Can I Sue a Child or a Child’s Parents?

Unfortunately, each year, many apartment fires are started by an unattended child playing with matches or a cigarette lighter. The tenant’s parents may or may not have renter’s insurance which includes liability cover-age and which covers the child as a “named insured.” Question: Can the building owner’s carrier subrogate against the child or the child’s parents? Answer: In New York, it depends on the child’s age.

Under New York law, a child under the age of four is “incapable of committing negligence.” When a child is older than four, it is a question for the “trier of fact” (usually a jury) as to whether that child was mature enough to commit negligence. Thus, generally speaking, you cannot sue a child younger than the age of four, but you can sue a child aged four or older and likely survive a motion for summary judgment. Factors the jury are to consider include: the child’s intelligence and experience and the child’s ability to apprehend the existence of danger, take precautions against it and exercise any degree of care for his/her own safety. [1] 

Note that NFPA 921 [2]   sets forth three separate categories of “youthful firesetters”: (a) child firesetters (ages 2-6); (b) juvenile firesetters (ages 7-13); and (c) adolescent firesetters (ages 14-16). Per NFPA 921, child fire-setters usually set fires due to “curiosity.” Juvenile firesetters usually set fires due to “some broken family environment or physical or emotional trauma.”” Adolescent firestarters often target places other than their homes, such as schools or churches and are associated with a history of delinquency and other social factors.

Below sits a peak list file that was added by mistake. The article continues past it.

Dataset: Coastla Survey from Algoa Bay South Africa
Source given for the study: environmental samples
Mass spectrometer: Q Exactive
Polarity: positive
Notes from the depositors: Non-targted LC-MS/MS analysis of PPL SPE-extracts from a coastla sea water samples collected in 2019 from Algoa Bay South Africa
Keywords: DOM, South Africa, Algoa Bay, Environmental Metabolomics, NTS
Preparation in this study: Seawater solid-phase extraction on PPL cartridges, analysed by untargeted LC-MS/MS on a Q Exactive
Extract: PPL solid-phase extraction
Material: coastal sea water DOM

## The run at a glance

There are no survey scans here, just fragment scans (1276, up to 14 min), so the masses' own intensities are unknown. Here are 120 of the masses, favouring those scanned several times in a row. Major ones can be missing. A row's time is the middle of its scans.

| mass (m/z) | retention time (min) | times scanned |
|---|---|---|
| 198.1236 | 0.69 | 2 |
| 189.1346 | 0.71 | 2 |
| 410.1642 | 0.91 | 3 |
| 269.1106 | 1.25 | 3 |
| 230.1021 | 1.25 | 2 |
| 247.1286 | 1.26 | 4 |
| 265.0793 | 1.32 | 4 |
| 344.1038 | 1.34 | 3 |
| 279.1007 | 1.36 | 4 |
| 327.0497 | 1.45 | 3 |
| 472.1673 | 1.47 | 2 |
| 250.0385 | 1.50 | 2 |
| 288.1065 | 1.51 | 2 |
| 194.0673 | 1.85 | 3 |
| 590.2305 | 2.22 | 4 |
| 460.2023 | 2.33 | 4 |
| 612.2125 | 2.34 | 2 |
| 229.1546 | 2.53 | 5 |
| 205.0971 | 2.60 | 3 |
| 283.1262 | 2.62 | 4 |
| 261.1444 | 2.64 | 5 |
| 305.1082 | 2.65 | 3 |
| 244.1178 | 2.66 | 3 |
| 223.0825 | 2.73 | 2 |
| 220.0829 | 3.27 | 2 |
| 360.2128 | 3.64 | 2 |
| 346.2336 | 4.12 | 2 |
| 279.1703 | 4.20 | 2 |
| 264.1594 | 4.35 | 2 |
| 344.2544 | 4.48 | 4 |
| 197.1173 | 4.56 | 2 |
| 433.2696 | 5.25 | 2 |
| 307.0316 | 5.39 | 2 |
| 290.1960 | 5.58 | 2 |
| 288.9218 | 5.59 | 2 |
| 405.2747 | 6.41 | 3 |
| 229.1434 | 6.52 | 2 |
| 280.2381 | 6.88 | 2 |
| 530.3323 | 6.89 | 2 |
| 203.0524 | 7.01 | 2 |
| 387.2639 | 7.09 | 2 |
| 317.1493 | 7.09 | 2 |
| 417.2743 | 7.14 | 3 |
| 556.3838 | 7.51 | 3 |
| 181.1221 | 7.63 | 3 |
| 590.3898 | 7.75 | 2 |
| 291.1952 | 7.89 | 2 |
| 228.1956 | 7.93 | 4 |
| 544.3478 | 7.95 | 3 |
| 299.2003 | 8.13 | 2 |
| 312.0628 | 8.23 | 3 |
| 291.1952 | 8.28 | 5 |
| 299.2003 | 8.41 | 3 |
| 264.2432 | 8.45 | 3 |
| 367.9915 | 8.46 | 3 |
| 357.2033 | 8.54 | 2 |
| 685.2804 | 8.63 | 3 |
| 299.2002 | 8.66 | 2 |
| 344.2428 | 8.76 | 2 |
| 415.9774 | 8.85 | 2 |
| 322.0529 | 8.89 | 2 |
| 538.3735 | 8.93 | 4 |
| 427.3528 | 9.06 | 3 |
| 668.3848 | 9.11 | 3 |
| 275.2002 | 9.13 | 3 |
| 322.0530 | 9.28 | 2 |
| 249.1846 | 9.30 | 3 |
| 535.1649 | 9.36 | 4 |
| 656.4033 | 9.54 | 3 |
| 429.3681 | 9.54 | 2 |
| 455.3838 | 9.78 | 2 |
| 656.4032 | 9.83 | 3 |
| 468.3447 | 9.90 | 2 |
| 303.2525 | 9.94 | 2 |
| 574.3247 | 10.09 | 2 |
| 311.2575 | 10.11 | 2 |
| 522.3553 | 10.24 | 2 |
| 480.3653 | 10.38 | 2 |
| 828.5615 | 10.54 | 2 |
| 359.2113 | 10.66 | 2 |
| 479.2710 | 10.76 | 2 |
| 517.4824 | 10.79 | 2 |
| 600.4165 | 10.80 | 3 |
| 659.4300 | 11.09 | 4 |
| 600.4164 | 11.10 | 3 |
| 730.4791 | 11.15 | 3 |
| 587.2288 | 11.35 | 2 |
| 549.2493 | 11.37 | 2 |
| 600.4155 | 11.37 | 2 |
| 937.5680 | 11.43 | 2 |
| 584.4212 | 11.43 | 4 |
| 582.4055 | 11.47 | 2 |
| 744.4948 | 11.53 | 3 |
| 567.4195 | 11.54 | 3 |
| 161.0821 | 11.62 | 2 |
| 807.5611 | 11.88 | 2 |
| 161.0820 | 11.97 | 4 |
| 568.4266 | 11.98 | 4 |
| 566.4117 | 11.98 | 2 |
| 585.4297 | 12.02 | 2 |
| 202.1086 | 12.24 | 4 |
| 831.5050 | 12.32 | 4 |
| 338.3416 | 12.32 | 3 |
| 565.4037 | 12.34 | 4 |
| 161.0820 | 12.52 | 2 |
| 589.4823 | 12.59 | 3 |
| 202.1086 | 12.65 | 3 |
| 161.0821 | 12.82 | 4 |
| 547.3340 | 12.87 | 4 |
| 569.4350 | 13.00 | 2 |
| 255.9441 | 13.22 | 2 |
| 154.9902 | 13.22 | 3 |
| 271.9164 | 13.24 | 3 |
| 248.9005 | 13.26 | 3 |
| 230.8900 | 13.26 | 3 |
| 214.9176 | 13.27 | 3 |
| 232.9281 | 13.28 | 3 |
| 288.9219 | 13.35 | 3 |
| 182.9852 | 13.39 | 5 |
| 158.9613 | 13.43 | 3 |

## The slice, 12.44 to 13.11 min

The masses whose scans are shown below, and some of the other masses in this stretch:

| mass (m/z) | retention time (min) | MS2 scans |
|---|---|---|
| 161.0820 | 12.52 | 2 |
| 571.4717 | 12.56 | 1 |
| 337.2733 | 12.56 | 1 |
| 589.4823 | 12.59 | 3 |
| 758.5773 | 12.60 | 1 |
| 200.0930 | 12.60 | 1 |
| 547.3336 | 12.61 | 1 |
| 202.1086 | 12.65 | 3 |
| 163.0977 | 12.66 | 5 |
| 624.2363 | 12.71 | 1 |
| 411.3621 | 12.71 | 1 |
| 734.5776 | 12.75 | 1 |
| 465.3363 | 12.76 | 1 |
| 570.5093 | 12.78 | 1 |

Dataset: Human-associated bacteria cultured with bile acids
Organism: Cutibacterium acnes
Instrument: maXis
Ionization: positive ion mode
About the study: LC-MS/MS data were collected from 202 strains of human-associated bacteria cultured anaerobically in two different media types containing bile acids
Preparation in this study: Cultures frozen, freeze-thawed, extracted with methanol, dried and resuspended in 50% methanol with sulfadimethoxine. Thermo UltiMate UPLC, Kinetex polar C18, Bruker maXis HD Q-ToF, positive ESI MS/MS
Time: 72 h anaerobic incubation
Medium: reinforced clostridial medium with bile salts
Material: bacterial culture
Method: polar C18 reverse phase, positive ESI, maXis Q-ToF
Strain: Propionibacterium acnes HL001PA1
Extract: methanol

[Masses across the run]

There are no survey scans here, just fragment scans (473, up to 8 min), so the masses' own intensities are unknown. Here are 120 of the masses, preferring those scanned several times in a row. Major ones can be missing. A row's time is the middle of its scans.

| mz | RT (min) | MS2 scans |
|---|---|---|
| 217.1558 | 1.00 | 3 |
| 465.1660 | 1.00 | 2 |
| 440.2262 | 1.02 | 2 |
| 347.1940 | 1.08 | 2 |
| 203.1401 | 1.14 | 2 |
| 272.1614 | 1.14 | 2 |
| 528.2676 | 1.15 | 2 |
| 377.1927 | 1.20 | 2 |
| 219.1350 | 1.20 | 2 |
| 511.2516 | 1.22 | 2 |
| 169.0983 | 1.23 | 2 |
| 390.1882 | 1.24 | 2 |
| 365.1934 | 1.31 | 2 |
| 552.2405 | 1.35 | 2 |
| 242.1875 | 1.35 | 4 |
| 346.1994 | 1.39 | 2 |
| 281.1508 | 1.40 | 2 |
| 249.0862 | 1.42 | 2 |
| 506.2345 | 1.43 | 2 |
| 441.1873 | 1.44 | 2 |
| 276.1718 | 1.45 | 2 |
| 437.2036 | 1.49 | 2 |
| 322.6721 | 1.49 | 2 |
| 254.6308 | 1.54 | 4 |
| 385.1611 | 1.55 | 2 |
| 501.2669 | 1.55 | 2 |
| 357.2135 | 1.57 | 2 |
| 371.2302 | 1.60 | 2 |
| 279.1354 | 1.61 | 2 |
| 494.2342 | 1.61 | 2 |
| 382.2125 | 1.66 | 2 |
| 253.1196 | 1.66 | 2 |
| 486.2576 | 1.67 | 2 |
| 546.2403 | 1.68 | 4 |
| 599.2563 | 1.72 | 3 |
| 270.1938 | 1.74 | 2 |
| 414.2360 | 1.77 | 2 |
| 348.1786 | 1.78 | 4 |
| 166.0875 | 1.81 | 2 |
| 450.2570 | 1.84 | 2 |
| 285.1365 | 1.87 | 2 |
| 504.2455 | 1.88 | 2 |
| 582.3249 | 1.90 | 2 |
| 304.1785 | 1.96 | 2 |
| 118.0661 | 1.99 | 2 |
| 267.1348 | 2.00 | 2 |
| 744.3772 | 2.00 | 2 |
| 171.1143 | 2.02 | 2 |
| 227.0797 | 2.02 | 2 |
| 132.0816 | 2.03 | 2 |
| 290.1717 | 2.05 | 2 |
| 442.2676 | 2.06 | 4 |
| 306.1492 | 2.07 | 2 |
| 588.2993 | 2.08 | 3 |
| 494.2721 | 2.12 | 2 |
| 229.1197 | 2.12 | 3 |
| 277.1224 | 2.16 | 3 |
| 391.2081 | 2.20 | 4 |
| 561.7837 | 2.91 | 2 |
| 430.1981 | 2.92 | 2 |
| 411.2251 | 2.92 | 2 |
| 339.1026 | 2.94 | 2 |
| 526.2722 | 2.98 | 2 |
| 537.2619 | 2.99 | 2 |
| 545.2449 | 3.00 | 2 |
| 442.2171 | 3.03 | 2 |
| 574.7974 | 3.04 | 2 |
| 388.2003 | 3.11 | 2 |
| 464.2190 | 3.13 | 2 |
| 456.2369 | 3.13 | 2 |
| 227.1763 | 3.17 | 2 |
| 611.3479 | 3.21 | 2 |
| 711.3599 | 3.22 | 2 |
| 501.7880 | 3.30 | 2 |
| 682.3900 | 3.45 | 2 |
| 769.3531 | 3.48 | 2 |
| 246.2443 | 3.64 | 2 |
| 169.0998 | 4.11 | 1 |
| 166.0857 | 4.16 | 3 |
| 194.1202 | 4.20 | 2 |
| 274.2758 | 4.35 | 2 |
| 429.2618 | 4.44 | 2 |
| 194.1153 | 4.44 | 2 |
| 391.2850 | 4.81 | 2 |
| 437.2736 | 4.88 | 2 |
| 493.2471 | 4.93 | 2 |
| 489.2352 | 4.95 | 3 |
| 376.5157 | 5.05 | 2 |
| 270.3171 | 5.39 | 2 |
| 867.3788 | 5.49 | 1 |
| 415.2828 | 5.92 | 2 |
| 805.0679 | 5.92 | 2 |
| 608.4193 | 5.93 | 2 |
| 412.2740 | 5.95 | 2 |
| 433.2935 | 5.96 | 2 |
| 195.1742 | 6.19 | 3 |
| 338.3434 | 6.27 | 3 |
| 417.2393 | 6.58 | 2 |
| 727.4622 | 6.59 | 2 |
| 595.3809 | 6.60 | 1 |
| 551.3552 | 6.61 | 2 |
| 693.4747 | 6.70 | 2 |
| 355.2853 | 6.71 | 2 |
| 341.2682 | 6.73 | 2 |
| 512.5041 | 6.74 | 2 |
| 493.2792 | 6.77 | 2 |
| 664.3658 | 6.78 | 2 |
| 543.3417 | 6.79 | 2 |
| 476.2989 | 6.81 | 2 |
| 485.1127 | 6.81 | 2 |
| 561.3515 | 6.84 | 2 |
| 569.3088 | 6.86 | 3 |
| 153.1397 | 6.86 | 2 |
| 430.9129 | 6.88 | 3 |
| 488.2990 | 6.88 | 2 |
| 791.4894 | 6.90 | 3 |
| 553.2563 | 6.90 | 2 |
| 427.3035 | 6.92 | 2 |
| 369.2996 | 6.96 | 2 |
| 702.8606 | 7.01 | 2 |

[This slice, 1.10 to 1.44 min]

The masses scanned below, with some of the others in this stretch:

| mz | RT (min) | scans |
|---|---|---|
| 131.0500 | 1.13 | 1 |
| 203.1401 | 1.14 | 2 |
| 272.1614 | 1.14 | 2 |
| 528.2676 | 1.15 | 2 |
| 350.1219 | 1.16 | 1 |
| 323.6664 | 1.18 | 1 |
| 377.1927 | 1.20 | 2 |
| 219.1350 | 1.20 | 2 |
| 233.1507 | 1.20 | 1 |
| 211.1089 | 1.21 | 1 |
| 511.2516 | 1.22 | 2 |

In New York you cannot sue a parent simply because that person is a “bad parent” (i.e., negligently failed to supervise his/her child). However, an exception to this general rule is where a parent entrusts his/her child with a “dangerous instrumentality.” Thus, for example, where a parent gives a child a handgun, the law has allowed that parent to be sued for the damages caused due to this “negligent entrustment of a dangerous instrumentality.” At least one court has ruled that it is a question for the jury as to whether a parent could be sued for leaving matches or a cigarette lighter in an open place where it could be played with by a child. [3] 

Bottom Line: If a fire starts as a result of a child playing with matches, you may be able to subrogate against the parents for negligent entrustment and/or the child if the child is at least four years old. It may be tough to sell a jury if you sue a five year old, but you may have an easier sell going after the parents who left the matches or cigarette lighter in a place where an unattended child could find it. In either case, hopefully, the child and his/her parent has renter’s insurance and the matter can be settled prior to the child having to be deposed over what is, no doubt, a traumatic event.

[1] Republic Insurance Co. v. Michel¸885 F.Supp. 426 (EDNY 1995)
[2] NFPA 921, section 10.5 “Children and Fire” (2011 edition page 921-108)

[3] Republic Insurance Co. v. Michel¸885 F.Supp. at (EDNY 1995)


This Subrogation Alert is presented as a service to our clients and other subrogation professionals. It is not intended to render legal services; the publisher assumes no liability for the reader’s use of the information herein.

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